A Fine Illuminated Vellum Leaf from the Workshop of Jean Coene

$637.65

A finely decorated vellum leaf from a Renaissance Book of Hours. It contains one single column of 22 lines, ruled in red, of written text in Latin. The text is a fine example of the popular Medieval and Renaissance gothic book-hand script, used extensively for French vernacular books, known as lettre bâtarde. The leaf is executed in red, white, green, yellow, pink, orange and blue tempera, and liquid gold on both sides. The verso contains one highly illuminated initial, highlighting the beginning of Psalm 69, Deus in Adiutorium Meum Intende. The initial, standing on a blue background, is further enriched by a beautiful geometrical decoration. By placing at the beginning of every Hour the invocation of the Psalm, ‘Deus, in audiutorim meum intende’ followed by the response, ‘Domine, ad adiuvandum me festina’ (respectively, “O God, come to my assistance” and “O Lord, make haste to help me”), the Catholic Church implores the assistance of God against any distractions in prayer. The text is bordered to one side with an elegantly rendered column on gold and white ground, divided in twelve rhomboid sections. Each one displays an intricate flower and foliate decoration, depicting acanthus leaves, violets, pinks and iris flowers.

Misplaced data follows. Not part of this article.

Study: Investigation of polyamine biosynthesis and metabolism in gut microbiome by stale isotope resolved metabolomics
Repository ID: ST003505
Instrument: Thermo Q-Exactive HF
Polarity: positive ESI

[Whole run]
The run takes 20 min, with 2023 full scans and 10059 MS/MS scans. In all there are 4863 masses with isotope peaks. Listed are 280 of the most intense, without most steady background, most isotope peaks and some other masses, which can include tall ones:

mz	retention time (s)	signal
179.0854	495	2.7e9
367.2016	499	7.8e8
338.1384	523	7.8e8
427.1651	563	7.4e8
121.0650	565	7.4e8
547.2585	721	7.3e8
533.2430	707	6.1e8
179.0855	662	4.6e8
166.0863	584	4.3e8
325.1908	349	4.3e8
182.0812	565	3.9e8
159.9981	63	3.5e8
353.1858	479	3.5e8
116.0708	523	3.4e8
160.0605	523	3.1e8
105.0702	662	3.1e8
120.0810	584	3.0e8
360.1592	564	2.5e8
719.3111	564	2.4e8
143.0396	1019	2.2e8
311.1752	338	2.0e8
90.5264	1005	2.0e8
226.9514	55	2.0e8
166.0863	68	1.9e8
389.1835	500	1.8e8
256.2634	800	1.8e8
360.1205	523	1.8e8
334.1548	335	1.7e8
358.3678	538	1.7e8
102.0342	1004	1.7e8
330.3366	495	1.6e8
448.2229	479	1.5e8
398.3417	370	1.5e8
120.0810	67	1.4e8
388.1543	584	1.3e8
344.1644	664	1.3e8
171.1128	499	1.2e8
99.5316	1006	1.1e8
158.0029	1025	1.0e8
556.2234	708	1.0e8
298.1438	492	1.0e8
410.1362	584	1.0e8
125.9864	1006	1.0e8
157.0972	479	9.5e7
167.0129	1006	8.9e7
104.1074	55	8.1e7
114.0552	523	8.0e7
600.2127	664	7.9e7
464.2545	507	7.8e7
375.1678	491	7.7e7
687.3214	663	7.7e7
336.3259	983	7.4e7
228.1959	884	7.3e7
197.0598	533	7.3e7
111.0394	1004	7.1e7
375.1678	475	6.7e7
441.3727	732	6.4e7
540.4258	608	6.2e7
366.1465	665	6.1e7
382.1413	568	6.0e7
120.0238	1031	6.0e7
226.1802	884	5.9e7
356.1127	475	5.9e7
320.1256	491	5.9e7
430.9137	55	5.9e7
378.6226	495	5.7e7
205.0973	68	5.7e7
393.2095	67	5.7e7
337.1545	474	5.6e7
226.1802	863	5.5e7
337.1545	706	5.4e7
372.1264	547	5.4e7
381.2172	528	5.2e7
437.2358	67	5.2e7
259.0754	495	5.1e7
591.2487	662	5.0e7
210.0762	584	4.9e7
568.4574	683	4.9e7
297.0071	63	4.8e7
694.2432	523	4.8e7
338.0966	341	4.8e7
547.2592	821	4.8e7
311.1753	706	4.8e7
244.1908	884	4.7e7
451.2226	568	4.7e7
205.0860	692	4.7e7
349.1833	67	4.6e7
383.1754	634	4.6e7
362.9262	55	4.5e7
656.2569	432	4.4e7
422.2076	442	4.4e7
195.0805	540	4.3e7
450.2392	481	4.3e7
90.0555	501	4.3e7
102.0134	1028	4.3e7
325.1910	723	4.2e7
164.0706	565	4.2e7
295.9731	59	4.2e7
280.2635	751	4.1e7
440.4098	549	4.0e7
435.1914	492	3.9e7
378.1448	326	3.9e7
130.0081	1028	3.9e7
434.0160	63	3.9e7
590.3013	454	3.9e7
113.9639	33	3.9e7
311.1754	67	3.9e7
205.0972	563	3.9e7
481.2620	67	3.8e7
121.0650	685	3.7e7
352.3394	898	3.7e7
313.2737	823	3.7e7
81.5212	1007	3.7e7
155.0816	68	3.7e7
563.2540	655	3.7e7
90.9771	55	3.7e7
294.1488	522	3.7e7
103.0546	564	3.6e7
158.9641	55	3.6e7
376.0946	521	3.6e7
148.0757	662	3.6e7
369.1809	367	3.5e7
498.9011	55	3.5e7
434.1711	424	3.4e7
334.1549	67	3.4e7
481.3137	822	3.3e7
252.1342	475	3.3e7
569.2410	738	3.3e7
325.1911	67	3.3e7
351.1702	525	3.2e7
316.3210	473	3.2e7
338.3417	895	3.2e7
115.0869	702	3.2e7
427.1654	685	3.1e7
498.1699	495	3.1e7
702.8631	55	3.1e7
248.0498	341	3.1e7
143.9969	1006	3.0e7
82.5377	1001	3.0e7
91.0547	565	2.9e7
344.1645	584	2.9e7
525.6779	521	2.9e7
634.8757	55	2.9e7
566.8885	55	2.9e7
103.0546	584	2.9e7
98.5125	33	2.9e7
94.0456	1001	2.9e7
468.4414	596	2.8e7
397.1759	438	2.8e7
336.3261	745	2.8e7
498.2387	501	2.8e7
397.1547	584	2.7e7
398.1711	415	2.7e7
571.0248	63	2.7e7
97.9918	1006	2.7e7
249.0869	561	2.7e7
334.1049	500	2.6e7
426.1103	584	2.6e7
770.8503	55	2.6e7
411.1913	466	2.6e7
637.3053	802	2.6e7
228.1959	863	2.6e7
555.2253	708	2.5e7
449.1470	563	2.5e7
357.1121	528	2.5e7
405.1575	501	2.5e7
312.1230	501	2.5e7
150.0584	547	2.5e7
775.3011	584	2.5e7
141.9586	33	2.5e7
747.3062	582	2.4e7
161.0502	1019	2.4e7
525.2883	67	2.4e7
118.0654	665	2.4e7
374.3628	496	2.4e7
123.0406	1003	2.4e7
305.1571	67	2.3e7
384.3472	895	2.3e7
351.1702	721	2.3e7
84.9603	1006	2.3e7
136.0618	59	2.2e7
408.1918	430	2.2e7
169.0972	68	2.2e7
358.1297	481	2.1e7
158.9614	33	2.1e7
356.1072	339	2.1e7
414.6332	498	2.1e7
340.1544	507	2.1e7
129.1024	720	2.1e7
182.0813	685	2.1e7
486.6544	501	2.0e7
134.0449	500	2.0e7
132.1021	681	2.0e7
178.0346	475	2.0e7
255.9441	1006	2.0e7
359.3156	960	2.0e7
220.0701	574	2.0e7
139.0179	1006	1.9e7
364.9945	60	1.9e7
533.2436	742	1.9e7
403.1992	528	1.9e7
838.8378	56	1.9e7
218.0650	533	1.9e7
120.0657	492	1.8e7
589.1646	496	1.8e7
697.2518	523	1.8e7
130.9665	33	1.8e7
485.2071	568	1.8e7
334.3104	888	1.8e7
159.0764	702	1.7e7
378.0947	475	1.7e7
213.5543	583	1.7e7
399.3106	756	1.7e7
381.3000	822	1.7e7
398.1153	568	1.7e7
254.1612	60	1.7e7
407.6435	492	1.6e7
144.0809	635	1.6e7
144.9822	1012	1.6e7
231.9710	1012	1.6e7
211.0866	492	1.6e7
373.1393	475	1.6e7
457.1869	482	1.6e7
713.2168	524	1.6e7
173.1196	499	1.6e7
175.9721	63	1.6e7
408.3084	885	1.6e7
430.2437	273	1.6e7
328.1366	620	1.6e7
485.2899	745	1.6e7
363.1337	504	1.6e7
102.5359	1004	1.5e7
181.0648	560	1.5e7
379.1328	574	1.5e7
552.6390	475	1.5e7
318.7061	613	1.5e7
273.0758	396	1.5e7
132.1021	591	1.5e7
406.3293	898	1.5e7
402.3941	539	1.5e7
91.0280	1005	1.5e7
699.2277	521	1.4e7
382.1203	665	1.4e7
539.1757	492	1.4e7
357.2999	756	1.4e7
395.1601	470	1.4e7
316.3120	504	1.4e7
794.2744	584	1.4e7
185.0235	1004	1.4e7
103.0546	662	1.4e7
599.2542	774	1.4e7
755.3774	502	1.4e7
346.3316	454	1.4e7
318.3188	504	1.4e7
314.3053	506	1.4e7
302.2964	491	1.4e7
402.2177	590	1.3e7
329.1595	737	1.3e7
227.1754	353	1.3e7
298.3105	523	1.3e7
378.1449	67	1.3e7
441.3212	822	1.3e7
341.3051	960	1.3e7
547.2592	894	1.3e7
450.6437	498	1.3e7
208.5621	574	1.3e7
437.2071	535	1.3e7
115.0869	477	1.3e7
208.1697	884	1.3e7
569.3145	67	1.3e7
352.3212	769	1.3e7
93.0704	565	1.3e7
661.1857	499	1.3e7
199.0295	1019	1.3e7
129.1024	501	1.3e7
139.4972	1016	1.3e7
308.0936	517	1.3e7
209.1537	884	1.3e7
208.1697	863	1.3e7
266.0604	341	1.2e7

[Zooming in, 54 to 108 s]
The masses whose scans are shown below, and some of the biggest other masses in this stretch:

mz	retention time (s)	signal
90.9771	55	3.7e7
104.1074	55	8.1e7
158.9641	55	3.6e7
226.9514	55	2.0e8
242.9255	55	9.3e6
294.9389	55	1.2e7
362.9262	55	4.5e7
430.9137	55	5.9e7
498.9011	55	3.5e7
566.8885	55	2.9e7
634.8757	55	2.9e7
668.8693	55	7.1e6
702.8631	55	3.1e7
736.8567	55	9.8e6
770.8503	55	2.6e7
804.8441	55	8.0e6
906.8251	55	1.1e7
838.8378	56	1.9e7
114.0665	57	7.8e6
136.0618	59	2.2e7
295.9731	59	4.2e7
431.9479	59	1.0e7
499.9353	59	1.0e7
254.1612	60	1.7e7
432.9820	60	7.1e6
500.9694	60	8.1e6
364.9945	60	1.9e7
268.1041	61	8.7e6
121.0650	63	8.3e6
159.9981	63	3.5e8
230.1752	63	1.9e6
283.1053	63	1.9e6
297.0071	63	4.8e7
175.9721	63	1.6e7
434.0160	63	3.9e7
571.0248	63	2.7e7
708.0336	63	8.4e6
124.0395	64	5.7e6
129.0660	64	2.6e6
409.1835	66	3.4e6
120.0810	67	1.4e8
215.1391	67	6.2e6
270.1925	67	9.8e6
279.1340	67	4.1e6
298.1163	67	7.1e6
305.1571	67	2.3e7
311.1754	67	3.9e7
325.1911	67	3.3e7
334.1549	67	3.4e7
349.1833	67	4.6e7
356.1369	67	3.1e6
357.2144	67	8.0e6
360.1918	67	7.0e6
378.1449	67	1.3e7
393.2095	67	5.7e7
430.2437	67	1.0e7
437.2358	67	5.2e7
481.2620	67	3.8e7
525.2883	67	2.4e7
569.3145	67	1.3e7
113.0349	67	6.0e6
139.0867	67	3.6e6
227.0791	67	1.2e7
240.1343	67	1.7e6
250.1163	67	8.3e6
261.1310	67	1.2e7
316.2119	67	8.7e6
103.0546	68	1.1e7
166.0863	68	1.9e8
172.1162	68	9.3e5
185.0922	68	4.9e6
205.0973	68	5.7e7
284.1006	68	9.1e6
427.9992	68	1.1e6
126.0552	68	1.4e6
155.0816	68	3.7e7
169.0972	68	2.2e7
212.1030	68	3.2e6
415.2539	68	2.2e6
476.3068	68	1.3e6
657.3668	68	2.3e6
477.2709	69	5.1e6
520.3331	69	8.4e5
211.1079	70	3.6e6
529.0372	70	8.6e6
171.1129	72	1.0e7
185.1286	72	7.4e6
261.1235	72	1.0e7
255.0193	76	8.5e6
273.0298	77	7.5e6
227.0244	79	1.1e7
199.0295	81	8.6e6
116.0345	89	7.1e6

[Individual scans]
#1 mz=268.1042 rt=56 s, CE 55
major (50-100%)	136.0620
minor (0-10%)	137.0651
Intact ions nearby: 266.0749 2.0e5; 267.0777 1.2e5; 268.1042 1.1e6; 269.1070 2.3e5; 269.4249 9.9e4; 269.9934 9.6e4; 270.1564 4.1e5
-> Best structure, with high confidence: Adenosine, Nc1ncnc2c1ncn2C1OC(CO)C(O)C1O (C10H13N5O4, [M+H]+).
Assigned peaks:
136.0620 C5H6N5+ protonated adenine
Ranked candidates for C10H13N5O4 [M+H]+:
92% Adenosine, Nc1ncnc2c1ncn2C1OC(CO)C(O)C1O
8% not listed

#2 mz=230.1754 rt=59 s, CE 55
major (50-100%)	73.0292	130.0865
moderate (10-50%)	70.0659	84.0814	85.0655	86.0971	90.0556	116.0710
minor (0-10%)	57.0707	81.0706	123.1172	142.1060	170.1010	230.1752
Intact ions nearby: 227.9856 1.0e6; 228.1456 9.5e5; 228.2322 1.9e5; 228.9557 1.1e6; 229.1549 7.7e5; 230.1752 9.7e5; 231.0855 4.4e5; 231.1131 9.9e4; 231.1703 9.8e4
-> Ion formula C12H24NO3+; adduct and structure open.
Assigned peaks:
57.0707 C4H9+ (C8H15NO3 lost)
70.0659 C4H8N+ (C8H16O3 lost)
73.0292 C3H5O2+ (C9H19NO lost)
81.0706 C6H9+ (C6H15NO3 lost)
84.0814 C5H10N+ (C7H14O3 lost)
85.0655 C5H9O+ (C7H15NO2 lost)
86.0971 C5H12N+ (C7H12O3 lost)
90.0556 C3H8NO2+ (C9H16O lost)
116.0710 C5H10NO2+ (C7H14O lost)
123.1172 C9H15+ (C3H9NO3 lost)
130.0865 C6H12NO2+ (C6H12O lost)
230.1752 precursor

Date: Northern France, circa 1510-1520
Condition: Extremely fine.

SOLD

Product Code: VB-58
Category: Tags: , , , ,

This extraordinary piece comes from the workshop of Jean Coene, also known as the Master of the Paris Entries, a prolific artist who was active in Paris for the French court under Louis XII and Francis I, and also collaborated with the workshop of the Master Jean Pichoire. Coene’s quick painting technique and careful finish of his miniatures led him to be one of the most successful artists of high-raking clientele in early sixteenth-century Paris.

The Book of Hours is a book of Christian devotion, which evolved from the psalter. It gained popularity during the Middle Ages, and typically consisted of psalms, prayers, and other devotional texts. It is the most common surviving type of manuscript, but each copy was unique – whether on account of a different selection of texts, or different decoration. As a result, books of this type offer some of the most interesting examples of medieval calligraphy and decorative practice.

 

Weight 10 g
Dimensions H 16 cm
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